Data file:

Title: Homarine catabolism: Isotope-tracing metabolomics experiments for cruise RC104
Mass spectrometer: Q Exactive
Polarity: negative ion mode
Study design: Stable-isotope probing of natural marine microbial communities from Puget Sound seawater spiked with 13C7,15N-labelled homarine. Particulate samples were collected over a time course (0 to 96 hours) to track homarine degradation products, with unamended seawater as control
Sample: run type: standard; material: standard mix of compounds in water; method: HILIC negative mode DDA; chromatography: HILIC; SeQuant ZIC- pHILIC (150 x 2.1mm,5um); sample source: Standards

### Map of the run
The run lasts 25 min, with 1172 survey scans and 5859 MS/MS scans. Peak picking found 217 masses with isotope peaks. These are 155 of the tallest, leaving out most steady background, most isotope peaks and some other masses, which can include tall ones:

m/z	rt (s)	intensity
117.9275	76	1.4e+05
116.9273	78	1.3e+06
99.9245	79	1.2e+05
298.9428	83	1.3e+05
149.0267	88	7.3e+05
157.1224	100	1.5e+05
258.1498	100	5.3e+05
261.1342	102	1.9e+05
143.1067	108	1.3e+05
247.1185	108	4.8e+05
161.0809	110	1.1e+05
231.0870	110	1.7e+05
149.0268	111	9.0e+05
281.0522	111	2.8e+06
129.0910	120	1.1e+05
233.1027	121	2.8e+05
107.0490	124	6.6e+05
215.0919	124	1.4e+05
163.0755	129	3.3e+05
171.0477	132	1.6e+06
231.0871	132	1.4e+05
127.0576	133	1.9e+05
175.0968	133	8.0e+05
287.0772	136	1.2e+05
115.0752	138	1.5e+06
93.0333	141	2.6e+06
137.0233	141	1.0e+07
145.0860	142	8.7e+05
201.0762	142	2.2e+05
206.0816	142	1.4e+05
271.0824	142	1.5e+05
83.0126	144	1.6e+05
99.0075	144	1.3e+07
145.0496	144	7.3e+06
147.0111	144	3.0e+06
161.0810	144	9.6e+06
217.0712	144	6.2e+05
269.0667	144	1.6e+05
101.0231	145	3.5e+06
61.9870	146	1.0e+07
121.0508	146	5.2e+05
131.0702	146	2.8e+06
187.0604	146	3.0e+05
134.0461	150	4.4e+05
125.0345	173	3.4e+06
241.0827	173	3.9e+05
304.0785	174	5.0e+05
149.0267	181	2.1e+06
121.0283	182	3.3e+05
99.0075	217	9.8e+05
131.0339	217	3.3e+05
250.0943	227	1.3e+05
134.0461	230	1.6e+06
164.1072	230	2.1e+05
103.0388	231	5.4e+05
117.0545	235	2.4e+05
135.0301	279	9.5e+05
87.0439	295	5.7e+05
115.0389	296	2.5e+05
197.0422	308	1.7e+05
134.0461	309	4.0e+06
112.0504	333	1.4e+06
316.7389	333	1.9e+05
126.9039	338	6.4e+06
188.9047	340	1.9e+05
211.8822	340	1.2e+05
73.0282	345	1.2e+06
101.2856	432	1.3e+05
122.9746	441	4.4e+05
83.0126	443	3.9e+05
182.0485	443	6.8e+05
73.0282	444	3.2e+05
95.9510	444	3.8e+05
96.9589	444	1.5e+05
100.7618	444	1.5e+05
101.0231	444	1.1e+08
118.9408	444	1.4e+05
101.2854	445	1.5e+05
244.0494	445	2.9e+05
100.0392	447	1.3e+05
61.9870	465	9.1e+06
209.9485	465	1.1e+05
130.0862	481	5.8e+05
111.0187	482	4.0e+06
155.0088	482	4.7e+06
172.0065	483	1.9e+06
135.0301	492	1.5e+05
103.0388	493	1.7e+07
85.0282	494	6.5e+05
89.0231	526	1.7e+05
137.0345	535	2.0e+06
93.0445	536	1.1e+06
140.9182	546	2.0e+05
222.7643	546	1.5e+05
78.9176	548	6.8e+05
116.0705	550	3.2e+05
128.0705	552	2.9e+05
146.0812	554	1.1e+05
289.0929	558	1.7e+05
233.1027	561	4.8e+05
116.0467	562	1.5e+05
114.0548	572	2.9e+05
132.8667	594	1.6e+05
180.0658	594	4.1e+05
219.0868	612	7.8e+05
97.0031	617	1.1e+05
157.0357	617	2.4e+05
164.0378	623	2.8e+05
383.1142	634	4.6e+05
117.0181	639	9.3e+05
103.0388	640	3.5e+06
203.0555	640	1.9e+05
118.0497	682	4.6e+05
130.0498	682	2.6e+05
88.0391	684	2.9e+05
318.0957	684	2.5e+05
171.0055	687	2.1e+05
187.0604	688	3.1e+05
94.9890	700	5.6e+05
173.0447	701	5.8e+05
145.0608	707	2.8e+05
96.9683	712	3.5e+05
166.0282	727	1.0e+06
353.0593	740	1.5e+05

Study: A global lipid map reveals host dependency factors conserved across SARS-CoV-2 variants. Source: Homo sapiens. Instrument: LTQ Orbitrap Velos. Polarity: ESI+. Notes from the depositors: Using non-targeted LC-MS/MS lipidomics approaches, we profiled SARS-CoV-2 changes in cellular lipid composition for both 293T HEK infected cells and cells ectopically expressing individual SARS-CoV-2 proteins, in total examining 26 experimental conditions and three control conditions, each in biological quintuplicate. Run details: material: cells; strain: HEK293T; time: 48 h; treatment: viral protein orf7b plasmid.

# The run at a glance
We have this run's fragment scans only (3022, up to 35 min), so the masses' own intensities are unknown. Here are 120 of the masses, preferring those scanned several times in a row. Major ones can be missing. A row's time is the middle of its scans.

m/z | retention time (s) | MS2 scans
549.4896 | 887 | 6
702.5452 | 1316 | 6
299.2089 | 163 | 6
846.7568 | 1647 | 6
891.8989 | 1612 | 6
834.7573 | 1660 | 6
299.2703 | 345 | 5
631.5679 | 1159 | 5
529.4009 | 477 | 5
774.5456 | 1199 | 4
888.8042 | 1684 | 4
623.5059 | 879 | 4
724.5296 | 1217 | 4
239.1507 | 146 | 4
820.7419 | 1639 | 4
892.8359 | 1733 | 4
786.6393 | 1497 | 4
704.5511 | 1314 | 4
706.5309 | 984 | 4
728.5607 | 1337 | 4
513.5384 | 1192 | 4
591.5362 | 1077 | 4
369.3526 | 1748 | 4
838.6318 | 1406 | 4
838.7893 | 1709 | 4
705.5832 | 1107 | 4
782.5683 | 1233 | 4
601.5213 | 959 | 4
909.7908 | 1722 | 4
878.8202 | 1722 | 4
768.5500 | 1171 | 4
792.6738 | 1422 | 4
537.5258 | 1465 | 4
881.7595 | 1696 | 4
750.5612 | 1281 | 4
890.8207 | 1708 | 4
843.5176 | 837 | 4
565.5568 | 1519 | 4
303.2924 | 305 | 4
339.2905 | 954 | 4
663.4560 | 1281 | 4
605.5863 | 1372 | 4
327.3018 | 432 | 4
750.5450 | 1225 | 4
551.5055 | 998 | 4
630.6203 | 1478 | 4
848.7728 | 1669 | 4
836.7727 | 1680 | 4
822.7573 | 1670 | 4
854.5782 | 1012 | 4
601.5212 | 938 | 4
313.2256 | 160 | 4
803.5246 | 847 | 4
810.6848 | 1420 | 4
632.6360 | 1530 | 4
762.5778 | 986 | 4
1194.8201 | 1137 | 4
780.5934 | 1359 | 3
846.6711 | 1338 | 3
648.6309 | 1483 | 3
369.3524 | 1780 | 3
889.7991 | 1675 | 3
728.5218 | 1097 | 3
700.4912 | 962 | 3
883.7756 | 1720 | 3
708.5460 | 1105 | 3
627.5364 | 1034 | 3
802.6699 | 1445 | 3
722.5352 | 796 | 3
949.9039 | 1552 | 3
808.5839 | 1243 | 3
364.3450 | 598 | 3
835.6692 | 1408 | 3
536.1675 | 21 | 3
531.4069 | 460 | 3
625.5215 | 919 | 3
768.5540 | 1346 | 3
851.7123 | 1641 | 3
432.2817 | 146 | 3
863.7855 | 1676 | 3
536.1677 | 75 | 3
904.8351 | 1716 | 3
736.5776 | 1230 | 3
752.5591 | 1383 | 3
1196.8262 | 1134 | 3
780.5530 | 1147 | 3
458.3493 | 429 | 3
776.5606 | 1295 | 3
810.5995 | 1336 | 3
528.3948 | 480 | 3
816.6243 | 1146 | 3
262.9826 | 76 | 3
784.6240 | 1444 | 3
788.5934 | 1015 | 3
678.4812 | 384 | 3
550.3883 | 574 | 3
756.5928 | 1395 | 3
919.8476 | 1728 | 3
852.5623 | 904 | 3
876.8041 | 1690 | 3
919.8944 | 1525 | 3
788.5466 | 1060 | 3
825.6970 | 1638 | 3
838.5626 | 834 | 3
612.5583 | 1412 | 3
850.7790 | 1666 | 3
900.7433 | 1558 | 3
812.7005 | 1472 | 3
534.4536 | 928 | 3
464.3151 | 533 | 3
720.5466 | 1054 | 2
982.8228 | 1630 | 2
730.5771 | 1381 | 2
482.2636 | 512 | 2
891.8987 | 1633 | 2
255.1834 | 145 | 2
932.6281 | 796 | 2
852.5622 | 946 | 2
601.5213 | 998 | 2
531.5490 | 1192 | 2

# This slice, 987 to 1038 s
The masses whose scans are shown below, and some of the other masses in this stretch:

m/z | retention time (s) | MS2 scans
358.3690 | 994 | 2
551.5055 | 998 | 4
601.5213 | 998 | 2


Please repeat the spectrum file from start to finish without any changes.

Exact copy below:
Title: Homarine catabolism: Isotope-tracing metabolomics experiments for cruise RC104
Mass spectrometer: Q Exactive
Polarity: negative ion mode
Study design: Stable-isotope probing of natural marine microbial communities from Puget Sound seawater spiked with 13C7,15N-labelled homarine. Particulate samples were collected over a time course (0 to 96 hours) to track homarine degradation products, with unamended seawater as control
Sample: run type: standard; material: standard mix of compounds in water; method: HILIC negative mode DDA; chromatography: HILIC; SeQuant ZIC- pHILIC (150 x 2.1mm,5um); sample source: Standards

### Map of the run
The run lasts 25 min, with 1172 survey scans and 5859 MS/MS scans. Peak picking found 217 masses with isotope peaks. These are 155 of the tallest, leaving out most steady background, most isotope peaks and some other masses, which can include tall ones:

m/z	rt (s)	intensity
117.9275	76	1.4e+05
116.9273	78	1.3e+06
99.9245	79	1.2e+05
298.9428	83	1.3e+05
149.0267	88	7.3e+05
157.1224	100	1.5e+05
258.1498	100	5.3e+05
261.1342	102	1.9e+05
143.1067	108	1.3e+05
247.1185	108	4.8e+05
161.0809	110	1.1e+05
231.0870	110	1.7e+05
149.0268	111	9.0e+05
281.0522	111	2.8e+06
129.0910	120	1.1e+05
233.1027	121	2.8e+05
107.0490	124	6.6e+05
215.0919	124	1.4e+05
163.0755	129	3.3e+05
171.0477	132	1.6e+06
231.0871	132	1.4e+05
127.0576	133	1.9e+05
175.0968	133	8.0e+05
287.0772	136	1.2e+05
115.0752	138	1.5e+06
93.0333	141	2.6e+06
137.0233	141	1.0e+07
145.0860	142	8.7e+05
201.0762	142	2.2e+05
206.0816	142	1.4e+05
271.0824	142	1.5e+05
83.0126	144	1.6e+05
99.0075	144	1.3e+07
145.0496	144	7.3e+06
147.0111	144	3.0e+06
161.0810	144	9.6e+06
217.0712	144	6.2e+05
269.0667	144	1.6e+05
101.0231	145	3.5e+06
61.9870	146	1.0e+07
121.0508	146	5.2e+05
131.0702	146	2.8e+06
187.0604	146	3.0e+05
134.0461	150	4.4e+05
125.0345	173	3.4e+06
241.0827	173	3.9e+05
304.0785	174	5.0e+05
149.0267	181	2.1e+06
121.0283	182	3.3e+05
99.0075	217	9.8e+05
131.0339	217	3.3e+05
250.0943	227	1.3e+05
134.0461	230	1.6e+06
164.1072	230	2.1e+05
103.0388	231	5.4e+05
117.0545	235	2.4e+05
135.0301	279	9.5e+05
87.0439	295	5.7e+05
115.0389	296	2.5e+05
197.0422	308	1.7e+05
134.0461	309	4.0e+06
112.0504	333	1.4e+06
316.7389	333	1.9e+05
126.9039	338	6.4e+06
188.9047	340	1.9e+05
211.8822	340	1.2e+05
73.0282	345	1.2e+06
101.2856	432	1.3e+05
122.9746	441	4.4e+05
83.0126	443	3.9e+05
182.0485	443	6.8e+05
73.0282	444	3.2e+05
95.9510	444	3.8e+05
96.9589	444	1.5e+05
100.7618	444	1.5e+05
101.0231	444	1.1e+08
118.9408	444	1.4e+05
101.2854	445	1.5e+05
244.0494	445	2.9e+05
100.0392	447	1.3e+05
61.9870	465	9.1e+06
209.9485	465	1.1e+05
130.0862	481	5.8e+05
111.0187	482	4.0e+06
155.0088	482	4.7e+06
172.0065	483	1.9e+06
135.0301	492	1.5e+05
103.0388	493	1.7e+07
85.0282	494	6.5e+05
89.0231	526	1.7e+05
137.0345	535	2.0e+06
93.0445	536	1.1e+06
140.9182	546	2.0e+05
222.7643	546	1.5e+05
78.9176	548	6.8e+05
116.0705	550	3.2e+05
128.0705	552	2.9e+05
146.0812	554	1.1e+05
289.0929	558	1.7e+05
233.1027	561	4.8e+05
116.0467	562	1.5e+05
114.0548	572	2.9e+05
132.8667	594	1.6e+05
180.0658	594	4.1e+05
219.0868	612	7.8e+05
97.0031	617	1.1e+05
157.0357	617	2.4e+05
164.0378	623	2.8e+05
383.1142	634	4.6e+05
117.0181	639	9.3e+05
103.0388	640	3.5e+06
203.0555	640	1.9e+05
118.0497	682	4.6e+05
130.0498	682	2.6e+05
88.0391	684	2.9e+05
318.0957	684	2.5e+05
171.0055	687	2.1e+05
187.0604	688	3.1e+05
94.9890	700	5.6e+05
173.0447	701	5.8e+05
145.0608	707	2.8e+05
96.9683	712	3.5e+05
166.0282	727	1.0e+06
353.0593	740	1.5e+05

Study: A global lipid map reveals host dependency factors conserved across SARS-CoV-2 variants. Source: Homo sapiens. Instrument: LTQ Orbitrap Velos. Polarity: ESI+. Notes from the depositors: Using non-targeted LC-MS/MS lipidomics approaches, we profiled SARS-CoV-2 changes in cellular lipid composition for both 293T HEK infected cells and cells ectopically expressing individual SARS-CoV-2 proteins, in total examining 26 experimental conditions and three control conditions, each in biological quintuplicate. Run details: material: cells; strain: HEK293T; time: 48 h; treatment: viral protein orf7b plasmid.

# The run at a glance
We have this run's fragment scans only (3022, up to 35 min), so the masses' own intensities are unknown. Here are 120 of the masses, preferring those scanned several times in a row. Major ones can be missing. A row's time is the middle of its scans.

m/z | retention time (s) | MS2 scans
549.4896 | 887 | 6
702.5452 | 1316 | 6
299.2089 | 163 | 6
846.7568 | 1647 | 6
891.8989 | 1612 | 6
834.7573 | 1660 | 6
299.2703 | 345 | 5
631.5679 | 1159 | 5
529.4009 | 477 | 5
774.5456 | 1199 | 4
888.8042 | 1684 | 4
623.5059 | 879 | 4
724.5296 | 1217 | 4
239.1507 | 146 | 4
820.7419 | 1639 | 4
892.8359 | 1733 | 4
786.6393 | 1497 | 4
704.5511 | 1314 | 4
706.5309 | 984 | 4
728.5607 | 1337 | 4
513.5384 | 1192 | 4
591.5362 | 1077 | 4
369.3526 | 1748 | 4
838.6318 | 1406 | 4
838.7893 | 1709 | 4
705.5832 | 1107 | 4
782.5683 | 1233 | 4
601.5213 | 959 | 4
909.7908 | 1722 | 4
878.8202 | 1722 | 4
768.5500 | 1171 | 4
792.6738 | 1422 | 4
537.5258 | 1465 | 4
881.7595 | 1696 | 4
750.5612 | 1281 | 4
890.8207 | 1708 | 4
843.5176 | 837 | 4
565.5568 | 1519 | 4
303.2924 | 305 | 4
339.2905 | 954 | 4
663.4560 | 1281 | 4
605.5863 | 1372 | 4
327.3018 | 432 | 4
750.5450 | 1225 | 4
551.5055 | 998 | 4
630.6203 | 1478 | 4
848.7728 | 1669 | 4
836.7727 | 1680 | 4
822.7573 | 1670 | 4
854.5782 | 1012 | 4
601.5212 | 938 | 4
313.2256 | 160 | 4
803.5246 | 847 | 4
810.6848 | 1420 | 4
632.6360 | 1530 | 4
762.5778 | 986 | 4
1194.8201 | 1137 | 4
780.5934 | 1359 | 3
846.6711 | 1338 | 3
648.6309 | 1483 | 3
369.3524 | 1780 | 3
889.7991 | 1675 | 3
728.5218 | 1097 | 3
700.4912 | 962 | 3
883.7756 | 1720 | 3
708.5460 | 1105 | 3
627.5364 | 1034 | 3
802.6699 | 1445 | 3
722.5352 | 796 | 3
949.9039 | 1552 | 3
808.5839 | 1243 | 3
364.3450 | 598 | 3
835.6692 | 1408 | 3
536.1675 | 21 | 3
531.4069 | 460 | 3
625.5215 | 919 | 3
768.5540 | 1346 | 3
851.7123 | 1641 | 3
432.2817 | 146 | 3
863.7855 | 1676 | 3
536.1677 | 75 | 3
904.8351 | 1716 | 3
736.5776 | 1230 | 3
752.5591 | 1383 | 3
1196.8262 | 1134 | 3
780.5530 | 1147 | 3
458.3493 | 429 | 3
776.5606 | 1295 | 3
810.5995 | 1336 | 3
528.3948 | 480 | 3
816.6243 | 1146 | 3
262.9826 | 76 | 3
784.6240 | 1444 | 3
788.5934 | 1015 | 3
678.4812 | 384 | 3
550.3883 | 574 | 3
756.5928 | 1395 | 3
919.8476 | 1728 | 3
852.5623 | 904 | 3
876.8041 | 1690 | 3
919.8944 | 1525 | 3
788.5466 | 1060 | 3
825.6970 | 1638 | 3
838.5626 | 834 | 3
612.5583 | 1412 | 3
850.7790 | 1666 | 3
900.7433 | 1558 | 3
812.7005 | 1472 | 3
534.4536 | 928 | 3
464.3151 | 533 | 3
720.5466 | 1054 | 2
982.8228 | 1630 | 2
730.5771 | 1381 | 2
482.2636 | 512 | 2
891.8987 | 1633 | 2
255.1834 | 145 | 2
932.6281 | 796 | 2
852.5622 | 946 | 2
601.5213 | 998 | 2
531.5490 | 1192 | 2

# This slice, 987 to 1038 s
The masses whose scans are shown below, and some of the other masses in this stretch:

m/z | retention time (s) | MS2 scans
358.3690 | 994 | 2
551.5055 | 998 | 4
601.5213 | 998 | 2